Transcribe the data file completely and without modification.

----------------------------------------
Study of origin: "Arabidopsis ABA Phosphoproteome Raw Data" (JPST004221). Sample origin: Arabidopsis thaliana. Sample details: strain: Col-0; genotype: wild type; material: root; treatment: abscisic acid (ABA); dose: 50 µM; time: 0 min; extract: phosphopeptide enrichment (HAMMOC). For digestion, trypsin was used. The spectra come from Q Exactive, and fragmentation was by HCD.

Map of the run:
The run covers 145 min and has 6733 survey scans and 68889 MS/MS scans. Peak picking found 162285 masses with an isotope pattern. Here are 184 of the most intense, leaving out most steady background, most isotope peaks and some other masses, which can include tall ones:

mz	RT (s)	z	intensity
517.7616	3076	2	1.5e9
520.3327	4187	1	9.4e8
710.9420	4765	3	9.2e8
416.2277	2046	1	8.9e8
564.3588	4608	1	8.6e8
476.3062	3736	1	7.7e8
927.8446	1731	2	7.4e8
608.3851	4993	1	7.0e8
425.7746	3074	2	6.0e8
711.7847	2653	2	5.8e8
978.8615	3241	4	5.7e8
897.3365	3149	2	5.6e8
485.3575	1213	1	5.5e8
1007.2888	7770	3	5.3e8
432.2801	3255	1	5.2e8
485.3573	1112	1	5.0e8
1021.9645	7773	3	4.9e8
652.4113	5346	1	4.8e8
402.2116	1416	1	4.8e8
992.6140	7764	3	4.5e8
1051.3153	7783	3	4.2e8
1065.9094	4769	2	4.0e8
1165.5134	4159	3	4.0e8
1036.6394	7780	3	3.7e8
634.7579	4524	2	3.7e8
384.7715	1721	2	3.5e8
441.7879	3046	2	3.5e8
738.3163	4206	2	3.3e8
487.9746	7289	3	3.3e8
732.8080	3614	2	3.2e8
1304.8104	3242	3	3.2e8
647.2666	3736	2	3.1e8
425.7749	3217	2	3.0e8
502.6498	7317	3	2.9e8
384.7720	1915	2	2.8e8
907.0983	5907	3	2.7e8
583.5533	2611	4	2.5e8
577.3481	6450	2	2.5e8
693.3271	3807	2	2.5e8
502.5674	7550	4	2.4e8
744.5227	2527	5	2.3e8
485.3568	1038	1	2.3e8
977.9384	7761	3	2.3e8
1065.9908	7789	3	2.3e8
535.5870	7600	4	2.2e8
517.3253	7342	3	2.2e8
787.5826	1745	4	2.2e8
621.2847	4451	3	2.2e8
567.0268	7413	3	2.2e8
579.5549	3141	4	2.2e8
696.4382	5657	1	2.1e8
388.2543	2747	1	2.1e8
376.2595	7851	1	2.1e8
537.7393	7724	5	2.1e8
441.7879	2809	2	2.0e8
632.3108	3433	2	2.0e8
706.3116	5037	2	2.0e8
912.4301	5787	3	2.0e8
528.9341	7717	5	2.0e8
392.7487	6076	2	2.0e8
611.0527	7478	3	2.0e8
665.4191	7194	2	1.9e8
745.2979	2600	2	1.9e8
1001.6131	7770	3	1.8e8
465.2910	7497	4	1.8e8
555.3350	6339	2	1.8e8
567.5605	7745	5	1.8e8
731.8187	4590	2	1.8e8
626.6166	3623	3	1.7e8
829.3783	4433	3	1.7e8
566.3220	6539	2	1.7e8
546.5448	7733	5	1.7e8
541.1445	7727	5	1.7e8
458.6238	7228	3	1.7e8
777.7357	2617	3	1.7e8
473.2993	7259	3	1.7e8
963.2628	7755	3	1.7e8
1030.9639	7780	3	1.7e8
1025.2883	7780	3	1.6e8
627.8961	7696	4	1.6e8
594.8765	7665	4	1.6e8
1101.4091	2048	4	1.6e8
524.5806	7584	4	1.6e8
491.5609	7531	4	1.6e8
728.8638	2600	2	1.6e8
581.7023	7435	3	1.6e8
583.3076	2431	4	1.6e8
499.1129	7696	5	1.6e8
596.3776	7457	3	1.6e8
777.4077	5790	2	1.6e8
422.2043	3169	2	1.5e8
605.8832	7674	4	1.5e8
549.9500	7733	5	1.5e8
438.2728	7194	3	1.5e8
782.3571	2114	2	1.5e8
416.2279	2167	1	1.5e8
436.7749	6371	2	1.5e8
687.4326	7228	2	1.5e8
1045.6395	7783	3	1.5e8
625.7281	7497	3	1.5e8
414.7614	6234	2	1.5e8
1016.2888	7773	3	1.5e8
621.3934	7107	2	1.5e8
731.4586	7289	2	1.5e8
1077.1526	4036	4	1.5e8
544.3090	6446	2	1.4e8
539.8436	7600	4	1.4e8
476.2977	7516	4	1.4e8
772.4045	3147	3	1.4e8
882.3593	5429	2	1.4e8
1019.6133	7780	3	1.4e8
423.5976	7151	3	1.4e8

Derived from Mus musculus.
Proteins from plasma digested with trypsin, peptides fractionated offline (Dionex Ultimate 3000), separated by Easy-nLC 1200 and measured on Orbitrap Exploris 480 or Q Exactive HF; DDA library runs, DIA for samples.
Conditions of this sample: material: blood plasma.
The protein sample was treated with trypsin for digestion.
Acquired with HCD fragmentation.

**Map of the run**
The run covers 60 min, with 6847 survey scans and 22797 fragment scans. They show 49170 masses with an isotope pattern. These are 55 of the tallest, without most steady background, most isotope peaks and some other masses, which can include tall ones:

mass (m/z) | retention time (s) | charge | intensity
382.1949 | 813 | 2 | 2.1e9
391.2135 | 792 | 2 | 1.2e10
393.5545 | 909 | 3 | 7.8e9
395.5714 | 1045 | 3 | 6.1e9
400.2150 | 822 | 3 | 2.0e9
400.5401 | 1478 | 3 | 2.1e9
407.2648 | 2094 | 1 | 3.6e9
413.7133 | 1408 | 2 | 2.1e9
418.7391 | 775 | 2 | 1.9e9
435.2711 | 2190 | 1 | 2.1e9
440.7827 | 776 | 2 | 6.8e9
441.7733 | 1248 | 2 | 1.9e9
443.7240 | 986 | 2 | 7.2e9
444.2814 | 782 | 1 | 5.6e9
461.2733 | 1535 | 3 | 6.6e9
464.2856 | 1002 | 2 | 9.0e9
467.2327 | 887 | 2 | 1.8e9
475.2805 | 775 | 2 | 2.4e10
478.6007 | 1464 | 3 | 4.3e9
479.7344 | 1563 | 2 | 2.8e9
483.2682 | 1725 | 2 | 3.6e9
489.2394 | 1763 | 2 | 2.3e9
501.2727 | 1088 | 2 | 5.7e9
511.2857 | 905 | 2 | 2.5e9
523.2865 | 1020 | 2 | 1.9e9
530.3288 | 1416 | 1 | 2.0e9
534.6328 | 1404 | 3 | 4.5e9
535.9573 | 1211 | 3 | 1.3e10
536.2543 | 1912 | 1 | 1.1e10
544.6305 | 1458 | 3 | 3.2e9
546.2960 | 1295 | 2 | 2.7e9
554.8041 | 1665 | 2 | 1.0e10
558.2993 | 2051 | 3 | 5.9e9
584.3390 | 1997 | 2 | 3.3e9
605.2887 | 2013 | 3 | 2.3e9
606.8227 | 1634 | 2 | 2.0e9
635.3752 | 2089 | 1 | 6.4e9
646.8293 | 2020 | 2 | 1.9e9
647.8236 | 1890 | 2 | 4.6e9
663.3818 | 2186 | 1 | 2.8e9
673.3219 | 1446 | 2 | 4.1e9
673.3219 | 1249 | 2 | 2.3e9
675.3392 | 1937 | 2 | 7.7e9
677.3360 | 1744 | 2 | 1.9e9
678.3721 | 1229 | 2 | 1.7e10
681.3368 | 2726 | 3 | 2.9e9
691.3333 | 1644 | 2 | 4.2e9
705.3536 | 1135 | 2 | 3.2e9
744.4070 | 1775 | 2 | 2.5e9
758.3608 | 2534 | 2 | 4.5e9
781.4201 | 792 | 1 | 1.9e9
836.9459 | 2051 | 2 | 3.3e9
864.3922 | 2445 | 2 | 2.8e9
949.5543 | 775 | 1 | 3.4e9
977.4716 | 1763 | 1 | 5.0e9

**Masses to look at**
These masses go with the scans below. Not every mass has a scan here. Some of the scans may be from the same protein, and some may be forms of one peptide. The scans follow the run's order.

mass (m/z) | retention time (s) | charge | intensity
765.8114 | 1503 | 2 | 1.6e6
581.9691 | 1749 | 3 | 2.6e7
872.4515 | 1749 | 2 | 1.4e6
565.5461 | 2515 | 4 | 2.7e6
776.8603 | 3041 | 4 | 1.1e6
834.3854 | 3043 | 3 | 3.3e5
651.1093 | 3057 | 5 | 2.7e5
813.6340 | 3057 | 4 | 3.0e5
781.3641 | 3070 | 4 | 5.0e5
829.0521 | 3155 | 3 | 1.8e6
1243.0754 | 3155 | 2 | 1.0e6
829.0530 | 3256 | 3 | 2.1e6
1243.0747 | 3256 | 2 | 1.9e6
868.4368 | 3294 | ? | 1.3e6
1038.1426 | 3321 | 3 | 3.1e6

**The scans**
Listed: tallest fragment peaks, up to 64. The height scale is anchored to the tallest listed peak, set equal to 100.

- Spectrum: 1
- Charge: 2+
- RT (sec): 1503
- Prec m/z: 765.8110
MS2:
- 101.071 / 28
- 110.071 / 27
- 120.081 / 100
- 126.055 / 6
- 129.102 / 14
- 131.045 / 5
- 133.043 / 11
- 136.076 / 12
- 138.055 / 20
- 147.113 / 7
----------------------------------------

Study of origin: "Arabidopsis ABA Phosphoproteome Raw Data" (JPST004221). Sample origin: Arabidopsis thaliana. Sample details: strain: Col-0; genotype: wild type; material: root; treatment: abscisic acid (ABA); dose: 50 µM; time: 0 min; extract: phosphopeptide enrichment (HAMMOC). For digestion, trypsin was used. The spectra come from Q Exactive, and fragmentation was by HCD.

Map of the run:
The run covers 145 min and has 6733 survey scans and 68889 MS/MS scans. Peak picking found 162285 masses with an isotope pattern. Here are 184 of the most intense, leaving out most steady background, most isotope peaks and some other masses, which can include tall ones:

mz	RT (s)	z	intensity
517.7616	3076	2	1.5e9
520.3327	4187	1	9.4e8
710.9420	4765	3	9.2e8
416.2277	2046	1	8.9e8
564.3588	4608	1	8.6e8
476.3062	3736	1	7.7e8
927.8446	1731	2	7.4e8
608.3851	4993	1	7.0e8
425.7746	3074	2	6.0e8
711.7847	2653	2	5.8e8
978.8615	3241	4	5.7e8
897.3365	3149	2	5.6e8
485.3575	1213	1	5.5e8
1007.2888	7770	3	5.3e8
432.2801	3255	1	5.2e8
485.3573	1112	1	5.0e8
1021.9645	7773	3	4.9e8
652.4113	5346	1	4.8e8
402.2116	1416	1	4.8e8
992.6140	7764	3	4.5e8
1051.3153	7783	3	4.2e8
1065.9094	4769	2	4.0e8
1165.5134	4159	3	4.0e8
1036.6394	7780	3	3.7e8
634.7579	4524	2	3.7e8
384.7715	1721	2	3.5e8
441.7879	3046	2	3.5e8
738.3163	4206	2	3.3e8
487.9746	7289	3	3.3e8
732.8080	3614	2	3.2e8
1304.8104	3242	3	3.2e8
647.2666	3736	2	3.1e8
425.7749	3217	2	3.0e8
502.6498	7317	3	2.9e8
384.7720	1915	2	2.8e8
907.0983	5907	3	2.7e8
583.5533	2611	4	2.5e8
577.3481	6450	2	2.5e8
693.3271	3807	2	2.5e8
502.5674	7550	4	2.4e8
744.5227	2527	5	2.3e8
485.3568	1038	1	2.3e8
977.9384	7761	3	2.3e8
1065.9908	7789	3	2.3e8
535.5870	7600	4	2.2e8
517.3253	7342	3	2.2e8
787.5826	1745	4	2.2e8
621.2847	4451	3	2.2e8
567.0268	7413	3	2.2e8
579.5549	3141	4	2.2e8
696.4382	5657	1	2.1e8
388.2543	2747	1	2.1e8
376.2595	7851	1	2.1e8
537.7393	7724	5	2.1e8
441.7879	2809	2	2.0e8
632.3108	3433	2	2.0e8
706.3116	5037	2	2.0e8
912.4301	5787	3	2.0e8
528.9341	7717	5	2.0e8
392.7487	6076	2	2.0e8
611.0527	7478	3	2.0e8
665.4191	7194	2	1.9e8
745.2979	2600	2	1.9e8
1001.6131	7770	3	1.8e8
465.2910	7497	4	1.8e8
555.3350	6339	2	1.8e8
567.5605	7745	5	1.8e8
731.8187	4590	2	1.8e8
626.6166	3623	3	1.7e8
829.3783	4433	3	1.7e8
566.3220	6539	2	1.7e8
546.5448	7733	5	1.7e8
541.1445	7727	5	1.7e8
458.6238	7228	3	1.7e8
777.7357	2617	3	1.7e8
473.2993	7259	3	1.7e8
963.2628	7755	3	1.7e8
1030.9639	7780	3	1.7e8
1025.2883	7780	3	1.6e8
627.8961	7696	4	1.6e8
594.8765	7665	4	1.6e8
1101.4091	2048	4	1.6e8
524.5806	7584	4	1.6e8
491.5609	7531	4	1.6e8
728.8638	2600	2	1.6e8
581.7023	7435	3	1.6e8
583.3076	2431	4	1.6e8
499.1129	7696	5	1.6e8
596.3776	7457	3	1.6e8
777.4077	5790	2	1.6e8
422.2043	3169	2	1.5e8
605.8832	7674	4	1.5e8
549.9500	7733	5	1.5e8
438.2728	7194	3	1.5e8
782.3571	2114	2	1.5e8
416.2279	2167	1	1.5e8
436.7749	6371	2	1.5e8
687.4326	7228	2	1.5e8
1045.6395	7783	3	1.5e8
625.7281	7497	3	1.5e8
414.7614	6234	2	1.5e8
1016.2888	7773	3	1.5e8
621.3934	7107	2	1.5e8
731.4586	7289	2	1.5e8
1077.1526	4036	4	1.5e8
544.3090	6446	2	1.4e8
539.8436	7600	4	1.4e8
476.2977	7516	4	1.4e8
772.4045	3147	3	1.4e8
882.3593	5429	2	1.4e8
1019.6133	7780	3	1.4e8
423.5976	7151	3	1.4e8

Derived from Mus musculus.
Proteins from plasma digested with trypsin, peptides fractionated offline (Dionex Ultimate 3000), separated by Easy-nLC 1200 and measured on Orbitrap Exploris 480 or Q Exactive HF; DDA library runs, DIA for samples.
Conditions of this sample: material: blood plasma.
The protein sample was treated with trypsin for digestion.
Acquired with HCD fragmentation.

**Map of the run**
The run covers 60 min, with 6847 survey scans and 22797 fragment scans. They show 49170 masses with an isotope pattern. These are 55 of the tallest, without most steady background, most isotope peaks and some other masses, which can include tall ones:

mass (m/z) | retention time (s) | charge | intensity
382.1949 | 813 | 2 | 2.1e9
391.2135 | 792 | 2 | 1.2e10
393.5545 | 909 | 3 | 7.8e9
395.5714 | 1045 | 3 | 6.1e9
400.2150 | 822 | 3 | 2.0e9
400.5401 | 1478 | 3 | 2.1e9
407.2648 | 2094 | 1 | 3.6e9
413.7133 | 1408 | 2 | 2.1e9
418.7391 | 775 | 2 | 1.9e9
435.2711 | 2190 | 1 | 2.1e9
440.7827 | 776 | 2 | 6.8e9
441.7733 | 1248 | 2 | 1.9e9
443.7240 | 986 | 2 | 7.2e9
444.2814 | 782 | 1 | 5.6e9
461.2733 | 1535 | 3 | 6.6e9
464.2856 | 1002 | 2 | 9.0e9
467.2327 | 887 | 2 | 1.8e9
475.2805 | 775 | 2 | 2.4e10
478.6007 | 1464 | 3 | 4.3e9
479.7344 | 1563 | 2 | 2.8e9
483.2682 | 1725 | 2 | 3.6e9
489.2394 | 1763 | 2 | 2.3e9
501.2727 | 1088 | 2 | 5.7e9
511.2857 | 905 | 2 | 2.5e9
523.2865 | 1020 | 2 | 1.9e9
530.3288 | 1416 | 1 | 2.0e9
534.6328 | 1404 | 3 | 4.5e9
535.9573 | 1211 | 3 | 1.3e10
536.2543 | 1912 | 1 | 1.1e10
544.6305 | 1458 | 3 | 3.2e9
546.2960 | 1295 | 2 | 2.7e9
554.8041 | 1665 | 2 | 1.0e10
558.2993 | 2051 | 3 | 5.9e9
584.3390 | 1997 | 2 | 3.3e9
605.2887 | 2013 | 3 | 2.3e9
606.8227 | 1634 | 2 | 2.0e9
635.3752 | 2089 | 1 | 6.4e9
646.8293 | 2020 | 2 | 1.9e9
647.8236 | 1890 | 2 | 4.6e9
663.3818 | 2186 | 1 | 2.8e9
673.3219 | 1446 | 2 | 4.1e9
673.3219 | 1249 | 2 | 2.3e9
675.3392 | 1937 | 2 | 7.7e9
677.3360 | 1744 | 2 | 1.9e9
678.3721 | 1229 | 2 | 1.7e10
681.3368 | 2726 | 3 | 2.9e9
691.3333 | 1644 | 2 | 4.2e9
705.3536 | 1135 | 2 | 3.2e9
744.4070 | 1775 | 2 | 2.5e9
758.3608 | 2534 | 2 | 4.5e9
781.4201 | 792 | 1 | 1.9e9
836.9459 | 2051 | 2 | 3.3e9
864.3922 | 2445 | 2 | 2.8e9
949.5543 | 775 | 1 | 3.4e9
977.4716 | 1763 | 1 | 5.0e9

**Masses to look at**
These masses go with the scans below. Not every mass has a scan here. Some of the scans may be from the same protein, and some may be forms of one peptide. The scans follow the run's order.

mass (m/z) | retention time (s) | charge | intensity
765.8114 | 1503 | 2 | 1.6e6
581.9691 | 1749 | 3 | 2.6e7
872.4515 | 1749 | 2 | 1.4e6
565.5461 | 2515 | 4 | 2.7e6
776.8603 | 3041 | 4 | 1.1e6
834.3854 | 3043 | 3 | 3.3e5
651.1093 | 3057 | 5 | 2.7e5
813.6340 | 3057 | 4 | 3.0e5
781.3641 | 3070 | 4 | 5.0e5
829.0521 | 3155 | 3 | 1.8e6
1243.0754 | 3155 | 2 | 1.0e6
829.0530 | 3256 | 3 | 2.1e6
1243.0747 | 3256 | 2 | 1.9e6
868.4368 | 3294 | ? | 1.3e6
1038.1426 | 3321 | 3 | 3.1e6

**The scans**
Listed: tallest fragment peaks, up to 64. The height scale is anchored to the tallest listed peak, set equal to 100.

- Spectrum: 1
- Charge: 2+
- RT (sec): 1503
- Prec m/z: 765.8110
MS2:
- 101.071 / 28
- 110.071 / 27
- 120.081 / 100
- 126.055 / 6
- 129.102 / 14
- 131.045 / 5
- 133.043 / 11
- 136.076 / 12
- 138.055 / 20
- 147.113 / 7